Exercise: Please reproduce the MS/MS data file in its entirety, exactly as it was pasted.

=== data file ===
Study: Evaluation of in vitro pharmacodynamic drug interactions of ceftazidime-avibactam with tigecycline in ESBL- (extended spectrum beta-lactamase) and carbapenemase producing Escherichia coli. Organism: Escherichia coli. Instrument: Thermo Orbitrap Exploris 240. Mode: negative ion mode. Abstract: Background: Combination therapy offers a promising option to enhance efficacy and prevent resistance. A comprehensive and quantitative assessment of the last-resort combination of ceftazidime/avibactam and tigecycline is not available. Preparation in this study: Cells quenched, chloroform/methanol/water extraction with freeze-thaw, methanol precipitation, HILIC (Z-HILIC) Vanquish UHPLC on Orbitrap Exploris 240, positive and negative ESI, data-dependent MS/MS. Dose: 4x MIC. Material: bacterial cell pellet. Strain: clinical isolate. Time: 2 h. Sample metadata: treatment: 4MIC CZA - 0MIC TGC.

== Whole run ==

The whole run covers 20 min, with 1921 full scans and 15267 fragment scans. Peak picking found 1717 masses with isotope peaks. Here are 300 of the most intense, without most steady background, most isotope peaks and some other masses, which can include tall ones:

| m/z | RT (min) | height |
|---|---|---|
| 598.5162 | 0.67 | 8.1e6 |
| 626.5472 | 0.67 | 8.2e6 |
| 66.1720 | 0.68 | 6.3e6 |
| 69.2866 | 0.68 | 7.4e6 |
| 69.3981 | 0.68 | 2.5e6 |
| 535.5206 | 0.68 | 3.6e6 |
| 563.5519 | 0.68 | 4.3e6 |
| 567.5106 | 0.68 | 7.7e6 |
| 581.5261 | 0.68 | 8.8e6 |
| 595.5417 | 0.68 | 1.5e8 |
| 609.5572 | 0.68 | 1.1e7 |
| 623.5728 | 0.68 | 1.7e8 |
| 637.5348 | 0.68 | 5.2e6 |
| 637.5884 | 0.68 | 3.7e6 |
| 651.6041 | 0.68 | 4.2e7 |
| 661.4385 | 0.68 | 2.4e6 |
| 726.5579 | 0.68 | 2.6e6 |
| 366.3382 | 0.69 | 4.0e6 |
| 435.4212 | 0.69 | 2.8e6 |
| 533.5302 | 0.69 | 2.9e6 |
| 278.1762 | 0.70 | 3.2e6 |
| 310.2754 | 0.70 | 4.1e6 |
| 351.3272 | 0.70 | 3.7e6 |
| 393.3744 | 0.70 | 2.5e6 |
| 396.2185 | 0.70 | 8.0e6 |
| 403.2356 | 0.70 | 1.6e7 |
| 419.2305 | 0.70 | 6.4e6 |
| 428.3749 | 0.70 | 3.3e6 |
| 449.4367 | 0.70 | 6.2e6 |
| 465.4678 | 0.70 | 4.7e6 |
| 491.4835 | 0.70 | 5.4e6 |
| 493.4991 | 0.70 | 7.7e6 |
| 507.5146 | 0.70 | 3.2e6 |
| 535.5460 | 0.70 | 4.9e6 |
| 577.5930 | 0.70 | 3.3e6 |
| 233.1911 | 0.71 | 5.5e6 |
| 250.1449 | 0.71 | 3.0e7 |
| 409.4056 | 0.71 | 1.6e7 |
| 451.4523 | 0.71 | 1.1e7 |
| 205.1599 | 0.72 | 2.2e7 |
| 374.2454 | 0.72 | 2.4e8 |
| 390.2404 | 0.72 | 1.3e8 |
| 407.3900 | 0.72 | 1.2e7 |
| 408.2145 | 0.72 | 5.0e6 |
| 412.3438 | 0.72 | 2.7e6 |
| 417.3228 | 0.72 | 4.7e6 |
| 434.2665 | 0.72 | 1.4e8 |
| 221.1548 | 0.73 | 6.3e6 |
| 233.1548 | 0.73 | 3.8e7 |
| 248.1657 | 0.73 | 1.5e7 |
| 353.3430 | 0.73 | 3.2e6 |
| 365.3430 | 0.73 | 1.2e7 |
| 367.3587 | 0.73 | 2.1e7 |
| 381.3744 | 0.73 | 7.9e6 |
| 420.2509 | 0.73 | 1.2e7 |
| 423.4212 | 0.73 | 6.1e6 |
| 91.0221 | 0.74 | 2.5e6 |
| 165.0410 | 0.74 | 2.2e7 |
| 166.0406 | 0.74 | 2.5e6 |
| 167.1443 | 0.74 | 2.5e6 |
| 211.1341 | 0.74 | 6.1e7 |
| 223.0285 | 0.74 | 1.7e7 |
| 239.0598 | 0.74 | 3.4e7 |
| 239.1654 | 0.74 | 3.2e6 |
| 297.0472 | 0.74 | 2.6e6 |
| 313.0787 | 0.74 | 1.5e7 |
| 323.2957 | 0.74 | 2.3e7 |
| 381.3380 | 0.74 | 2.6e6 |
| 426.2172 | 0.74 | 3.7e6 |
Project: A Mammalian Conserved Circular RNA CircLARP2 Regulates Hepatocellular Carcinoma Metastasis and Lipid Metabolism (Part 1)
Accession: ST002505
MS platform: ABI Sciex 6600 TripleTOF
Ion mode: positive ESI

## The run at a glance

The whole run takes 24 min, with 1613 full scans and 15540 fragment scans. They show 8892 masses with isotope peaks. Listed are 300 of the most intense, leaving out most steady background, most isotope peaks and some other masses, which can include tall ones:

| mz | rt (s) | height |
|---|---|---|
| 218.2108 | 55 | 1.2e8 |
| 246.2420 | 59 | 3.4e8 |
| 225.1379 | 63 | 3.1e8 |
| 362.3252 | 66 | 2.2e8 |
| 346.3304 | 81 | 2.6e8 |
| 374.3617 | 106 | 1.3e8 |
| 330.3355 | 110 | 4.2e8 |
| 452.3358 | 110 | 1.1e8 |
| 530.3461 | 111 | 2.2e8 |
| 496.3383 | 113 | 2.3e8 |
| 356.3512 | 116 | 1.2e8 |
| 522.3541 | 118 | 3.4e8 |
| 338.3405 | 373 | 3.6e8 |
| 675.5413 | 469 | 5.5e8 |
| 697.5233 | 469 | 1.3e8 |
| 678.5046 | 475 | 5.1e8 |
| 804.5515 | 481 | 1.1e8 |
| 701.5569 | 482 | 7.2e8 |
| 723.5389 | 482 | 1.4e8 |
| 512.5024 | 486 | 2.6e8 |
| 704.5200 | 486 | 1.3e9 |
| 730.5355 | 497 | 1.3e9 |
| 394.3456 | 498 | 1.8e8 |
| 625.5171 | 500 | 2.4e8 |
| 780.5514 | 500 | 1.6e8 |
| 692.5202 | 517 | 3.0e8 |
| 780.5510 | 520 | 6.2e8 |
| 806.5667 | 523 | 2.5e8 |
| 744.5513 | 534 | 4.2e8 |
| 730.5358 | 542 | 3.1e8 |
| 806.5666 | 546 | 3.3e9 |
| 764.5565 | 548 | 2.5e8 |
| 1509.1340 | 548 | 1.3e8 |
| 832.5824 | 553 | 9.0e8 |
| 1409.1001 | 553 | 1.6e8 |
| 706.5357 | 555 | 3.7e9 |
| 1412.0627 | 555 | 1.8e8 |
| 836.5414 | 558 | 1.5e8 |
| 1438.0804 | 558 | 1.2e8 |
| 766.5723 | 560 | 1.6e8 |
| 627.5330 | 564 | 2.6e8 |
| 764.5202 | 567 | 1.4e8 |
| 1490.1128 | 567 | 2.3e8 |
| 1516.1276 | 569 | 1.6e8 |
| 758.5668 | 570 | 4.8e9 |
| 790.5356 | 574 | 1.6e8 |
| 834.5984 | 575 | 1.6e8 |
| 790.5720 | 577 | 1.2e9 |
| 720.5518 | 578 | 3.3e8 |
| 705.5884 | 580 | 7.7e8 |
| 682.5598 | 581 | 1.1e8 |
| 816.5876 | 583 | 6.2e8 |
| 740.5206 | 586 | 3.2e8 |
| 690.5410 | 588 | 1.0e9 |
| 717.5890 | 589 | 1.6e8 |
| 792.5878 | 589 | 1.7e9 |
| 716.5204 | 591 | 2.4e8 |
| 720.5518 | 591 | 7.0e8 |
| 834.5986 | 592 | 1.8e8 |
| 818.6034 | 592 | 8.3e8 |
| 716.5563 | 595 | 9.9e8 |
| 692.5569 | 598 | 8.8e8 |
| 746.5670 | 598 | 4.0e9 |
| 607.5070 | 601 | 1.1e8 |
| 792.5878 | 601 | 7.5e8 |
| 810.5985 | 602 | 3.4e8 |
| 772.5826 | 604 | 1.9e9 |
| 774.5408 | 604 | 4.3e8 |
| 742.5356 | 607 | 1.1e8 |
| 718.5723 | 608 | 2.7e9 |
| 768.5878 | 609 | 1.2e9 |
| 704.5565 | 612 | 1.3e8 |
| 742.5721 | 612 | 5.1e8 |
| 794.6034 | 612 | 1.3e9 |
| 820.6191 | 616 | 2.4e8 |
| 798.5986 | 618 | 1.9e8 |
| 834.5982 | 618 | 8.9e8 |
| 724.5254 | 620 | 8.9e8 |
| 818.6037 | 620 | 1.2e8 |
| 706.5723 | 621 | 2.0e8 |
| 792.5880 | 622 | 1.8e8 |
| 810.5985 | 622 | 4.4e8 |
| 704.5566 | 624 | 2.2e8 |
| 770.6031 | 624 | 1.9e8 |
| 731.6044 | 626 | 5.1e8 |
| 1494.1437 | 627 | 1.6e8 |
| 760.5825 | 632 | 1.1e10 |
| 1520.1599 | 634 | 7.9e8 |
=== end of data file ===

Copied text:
Study: Evaluation of in vitro pharmacodynamic drug interactions of ceftazidime-avibactam with tigecycline in ESBL- (extended spectrum beta-lactamase) and carbapenemase producing Escherichia coli. Organism: Escherichia coli. Instrument: Thermo Orbitrap Exploris 240. Mode: negative ion mode. Abstract: Background: Combination therapy offers a promising option to enhance efficacy and prevent resistance. A comprehensive and quantitative assessment of the last-resort combination of ceftazidime/avibactam and tigecycline is not available. Preparation in this study: Cells quenched, chloroform/methanol/water extraction with freeze-thaw, methanol precipitation, HILIC (Z-HILIC) Vanquish UHPLC on Orbitrap Exploris 240, positive and negative ESI, data-dependent MS/MS. Dose: 4x MIC. Material: bacterial cell pellet. Strain: clinical isolate. Time: 2 h. Sample metadata: treatment: 4MIC CZA - 0MIC TGC.

== Whole run ==

The whole run covers 20 min, with 1921 full scans and 15267 fragment scans. Peak picking found 1717 masses with isotope peaks. Here are 300 of the most intense, without most steady background, most isotope peaks and some other masses, which can include tall ones:

| m/z | RT (min) | height |
|---|---|---|
| 598.5162 | 0.67 | 8.1e6 |
| 626.5472 | 0.67 | 8.2e6 |
| 66.1720 | 0.68 | 6.3e6 |
| 69.2866 | 0.68 | 7.4e6 |
| 69.3981 | 0.68 | 2.5e6 |
| 535.5206 | 0.68 | 3.6e6 |
| 563.5519 | 0.68 | 4.3e6 |
| 567.5106 | 0.68 | 7.7e6 |
| 581.5261 | 0.68 | 8.8e6 |
| 595.5417 | 0.68 | 1.5e8 |
| 609.5572 | 0.68 | 1.1e7 |
| 623.5728 | 0.68 | 1.7e8 |
| 637.5348 | 0.68 | 5.2e6 |
| 637.5884 | 0.68 | 3.7e6 |
| 651.6041 | 0.68 | 4.2e7 |
| 661.4385 | 0.68 | 2.4e6 |
| 726.5579 | 0.68 | 2.6e6 |
| 366.3382 | 0.69 | 4.0e6 |
| 435.4212 | 0.69 | 2.8e6 |
| 533.5302 | 0.69 | 2.9e6 |
| 278.1762 | 0.70 | 3.2e6 |
| 310.2754 | 0.70 | 4.1e6 |
| 351.3272 | 0.70 | 3.7e6 |
| 393.3744 | 0.70 | 2.5e6 |
| 396.2185 | 0.70 | 8.0e6 |
| 403.2356 | 0.70 | 1.6e7 |
| 419.2305 | 0.70 | 6.4e6 |
| 428.3749 | 0.70 | 3.3e6 |
| 449.4367 | 0.70 | 6.2e6 |
| 465.4678 | 0.70 | 4.7e6 |
| 491.4835 | 0.70 | 5.4e6 |
| 493.4991 | 0.70 | 7.7e6 |
| 507.5146 | 0.70 | 3.2e6 |
| 535.5460 | 0.70 | 4.9e6 |
| 577.5930 | 0.70 | 3.3e6 |
| 233.1911 | 0.71 | 5.5e6 |
| 250.1449 | 0.71 | 3.0e7 |
| 409.4056 | 0.71 | 1.6e7 |
| 451.4523 | 0.71 | 1.1e7 |
| 205.1599 | 0.72 | 2.2e7 |
| 374.2454 | 0.72 | 2.4e8 |
| 390.2404 | 0.72 | 1.3e8 |
| 407.3900 | 0.72 | 1.2e7 |
| 408.2145 | 0.72 | 5.0e6 |
| 412.3438 | 0.72 | 2.7e6 |
| 417.3228 | 0.72 | 4.7e6 |
| 434.2665 | 0.72 | 1.4e8 |
| 221.1548 | 0.73 | 6.3e6 |
| 233.1548 | 0.73 | 3.8e7 |
| 248.1657 | 0.73 | 1.5e7 |
| 353.3430 | 0.73 | 3.2e6 |
| 365.3430 | 0.73 | 1.2e7 |
| 367.3587 | 0.73 | 2.1e7 |
| 381.3744 | 0.73 | 7.9e6 |
| 420.2509 | 0.73 | 1.2e7 |
| 423.4212 | 0.73 | 6.1e6 |
| 91.0221 | 0.74 | 2.5e6 |
| 165.0410 | 0.74 | 2.2e7 |
| 166.0406 | 0.74 | 2.5e6 |
| 167.1443 | 0.74 | 2.5e6 |
| 211.1341 | 0.74 | 6.1e7 |
| 223.0285 | 0.74 | 1.7e7 |
| 239.0598 | 0.74 | 3.4e7 |
| 239.1654 | 0.74 | 3.2e6 |
| 297.0472 | 0.74 | 2.6e6 |
| 313.0787 | 0.74 | 1.5e7 |
| 323.2957 | 0.74 | 2.3e7 |
| 381.3380 | 0.74 | 2.6e6 |
| 426.2172 | 0.74 | 3.7e6 |
Project: A Mammalian Conserved Circular RNA CircLARP2 Regulates Hepatocellular Carcinoma Metastasis and Lipid Metabolism (Part 1)
Accession: ST002505
MS platform: ABI Sciex 6600 TripleTOF
Ion mode: positive ESI

## The run at a glance

The whole run takes 24 min, with 1613 full scans and 15540 fragment scans. They show 8892 masses with isotope peaks. Listed are 300 of the most intense, leaving out most steady background, most isotope peaks and some other masses, which can include tall ones:

| mz | rt (s) | height |
|---|---|---|
| 218.2108 | 55 | 1.2e8 |
| 246.2420 | 59 | 3.4e8 |
| 225.1379 | 63 | 3.1e8 |
| 362.3252 | 66 | 2.2e8 |
| 346.3304 | 81 | 2.6e8 |
| 374.3617 | 106 | 1.3e8 |
| 330.3355 | 110 | 4.2e8 |
| 452.3358 | 110 | 1.1e8 |
| 530.3461 | 111 | 2.2e8 |
| 496.3383 | 113 | 2.3e8 |
| 356.3512 | 116 | 1.2e8 |
| 522.3541 | 118 | 3.4e8 |
| 338.3405 | 373 | 3.6e8 |
| 675.5413 | 469 | 5.5e8 |
| 697.5233 | 469 | 1.3e8 |
| 678.5046 | 475 | 5.1e8 |
| 804.5515 | 481 | 1.1e8 |
| 701.5569 | 482 | 7.2e8 |
| 723.5389 | 482 | 1.4e8 |
| 512.5024 | 486 | 2.6e8 |
| 704.5200 | 486 | 1.3e9 |
| 730.5355 | 497 | 1.3e9 |
| 394.3456 | 498 | 1.8e8 |
| 625.5171 | 500 | 2.4e8 |
| 780.5514 | 500 | 1.6e8 |
| 692.5202 | 517 | 3.0e8 |
| 780.5510 | 520 | 6.2e8 |
| 806.5667 | 523 | 2.5e8 |
| 744.5513 | 534 | 4.2e8 |
| 730.5358 | 542 | 3.1e8 |
| 806.5666 | 546 | 3.3e9 |
| 764.5565 | 548 | 2.5e8 |
| 1509.1340 | 548 | 1.3e8 |
| 832.5824 | 553 | 9.0e8 |
| 1409.1001 | 553 | 1.6e8 |
| 706.5357 | 555 | 3.7e9 |
| 1412.0627 | 555 | 1.8e8 |
| 836.5414 | 558 | 1.5e8 |
| 1438.0804 | 558 | 1.2e8 |
| 766.5723 | 560 | 1.6e8 |
| 627.5330 | 564 | 2.6e8 |
| 764.5202 | 567 | 1.4e8 |
| 1490.1128 | 567 | 2.3e8 |
| 1516.1276 | 569 | 1.6e8 |
| 758.5668 | 570 | 4.8e9 |
| 790.5356 | 574 | 1.6e8 |
| 834.5984 | 575 | 1.6e8 |
| 790.5720 | 577 | 1.2e9 |
| 720.5518 | 578 | 3.3e8 |
| 705.5884 | 580 | 7.7e8 |
| 682.5598 | 581 | 1.1e8 |
| 816.5876 | 583 | 6.2e8 |
| 740.5206 | 586 | 3.2e8 |
| 690.5410 | 588 | 1.0e9 |
| 717.5890 | 589 | 1.6e8 |
| 792.5878 | 589 | 1.7e9 |
| 716.5204 | 591 | 2.4e8 |
| 720.5518 | 591 | 7.0e8 |
| 834.5986 | 592 | 1.8e8 |
| 818.6034 | 592 | 8.3e8 |
| 716.5563 | 595 | 9.9e8 |
| 692.5569 | 598 | 8.8e8 |
| 746.5670 | 598 | 4.0e9 |
| 607.5070 | 601 | 1.1e8 |
| 792.5878 | 601 | 7.5e8 |
| 810.5985 | 602 | 3.4e8 |
| 772.5826 | 604 | 1.9e9 |
| 774.5408 | 604 | 4.3e8 |
| 742.5356 | 607 | 1.1e8 |
| 718.5723 | 608 | 2.7e9 |
| 768.5878 | 609 | 1.2e9 |
| 704.5565 | 612 | 1.3e8 |
| 742.5721 | 612 | 5.1e8 |
| 794.6034 | 612 | 1.3e9 |
| 820.6191 | 616 | 2.4e8 |
| 798.5986 | 618 | 1.9e8 |
| 834.5982 | 618 | 8.9e8 |
| 724.5254 | 620 | 8.9e8 |
| 818.6037 | 620 | 1.2e8 |
| 706.5723 | 621 | 2.0e8 |
| 792.5880 | 622 | 1.8e8 |
| 810.5985 | 622 | 4.4e8 |
| 704.5566 | 624 | 2.2e8 |
| 770.6031 | 624 | 1.9e8 |
| 731.6044 | 626 | 5.1e8 |
| 1494.1437 | 627 | 1.6e8 |
| 760.5825 | 632 | 1.1e10 |
| 1520.1599 | 634 | 7.9e8 |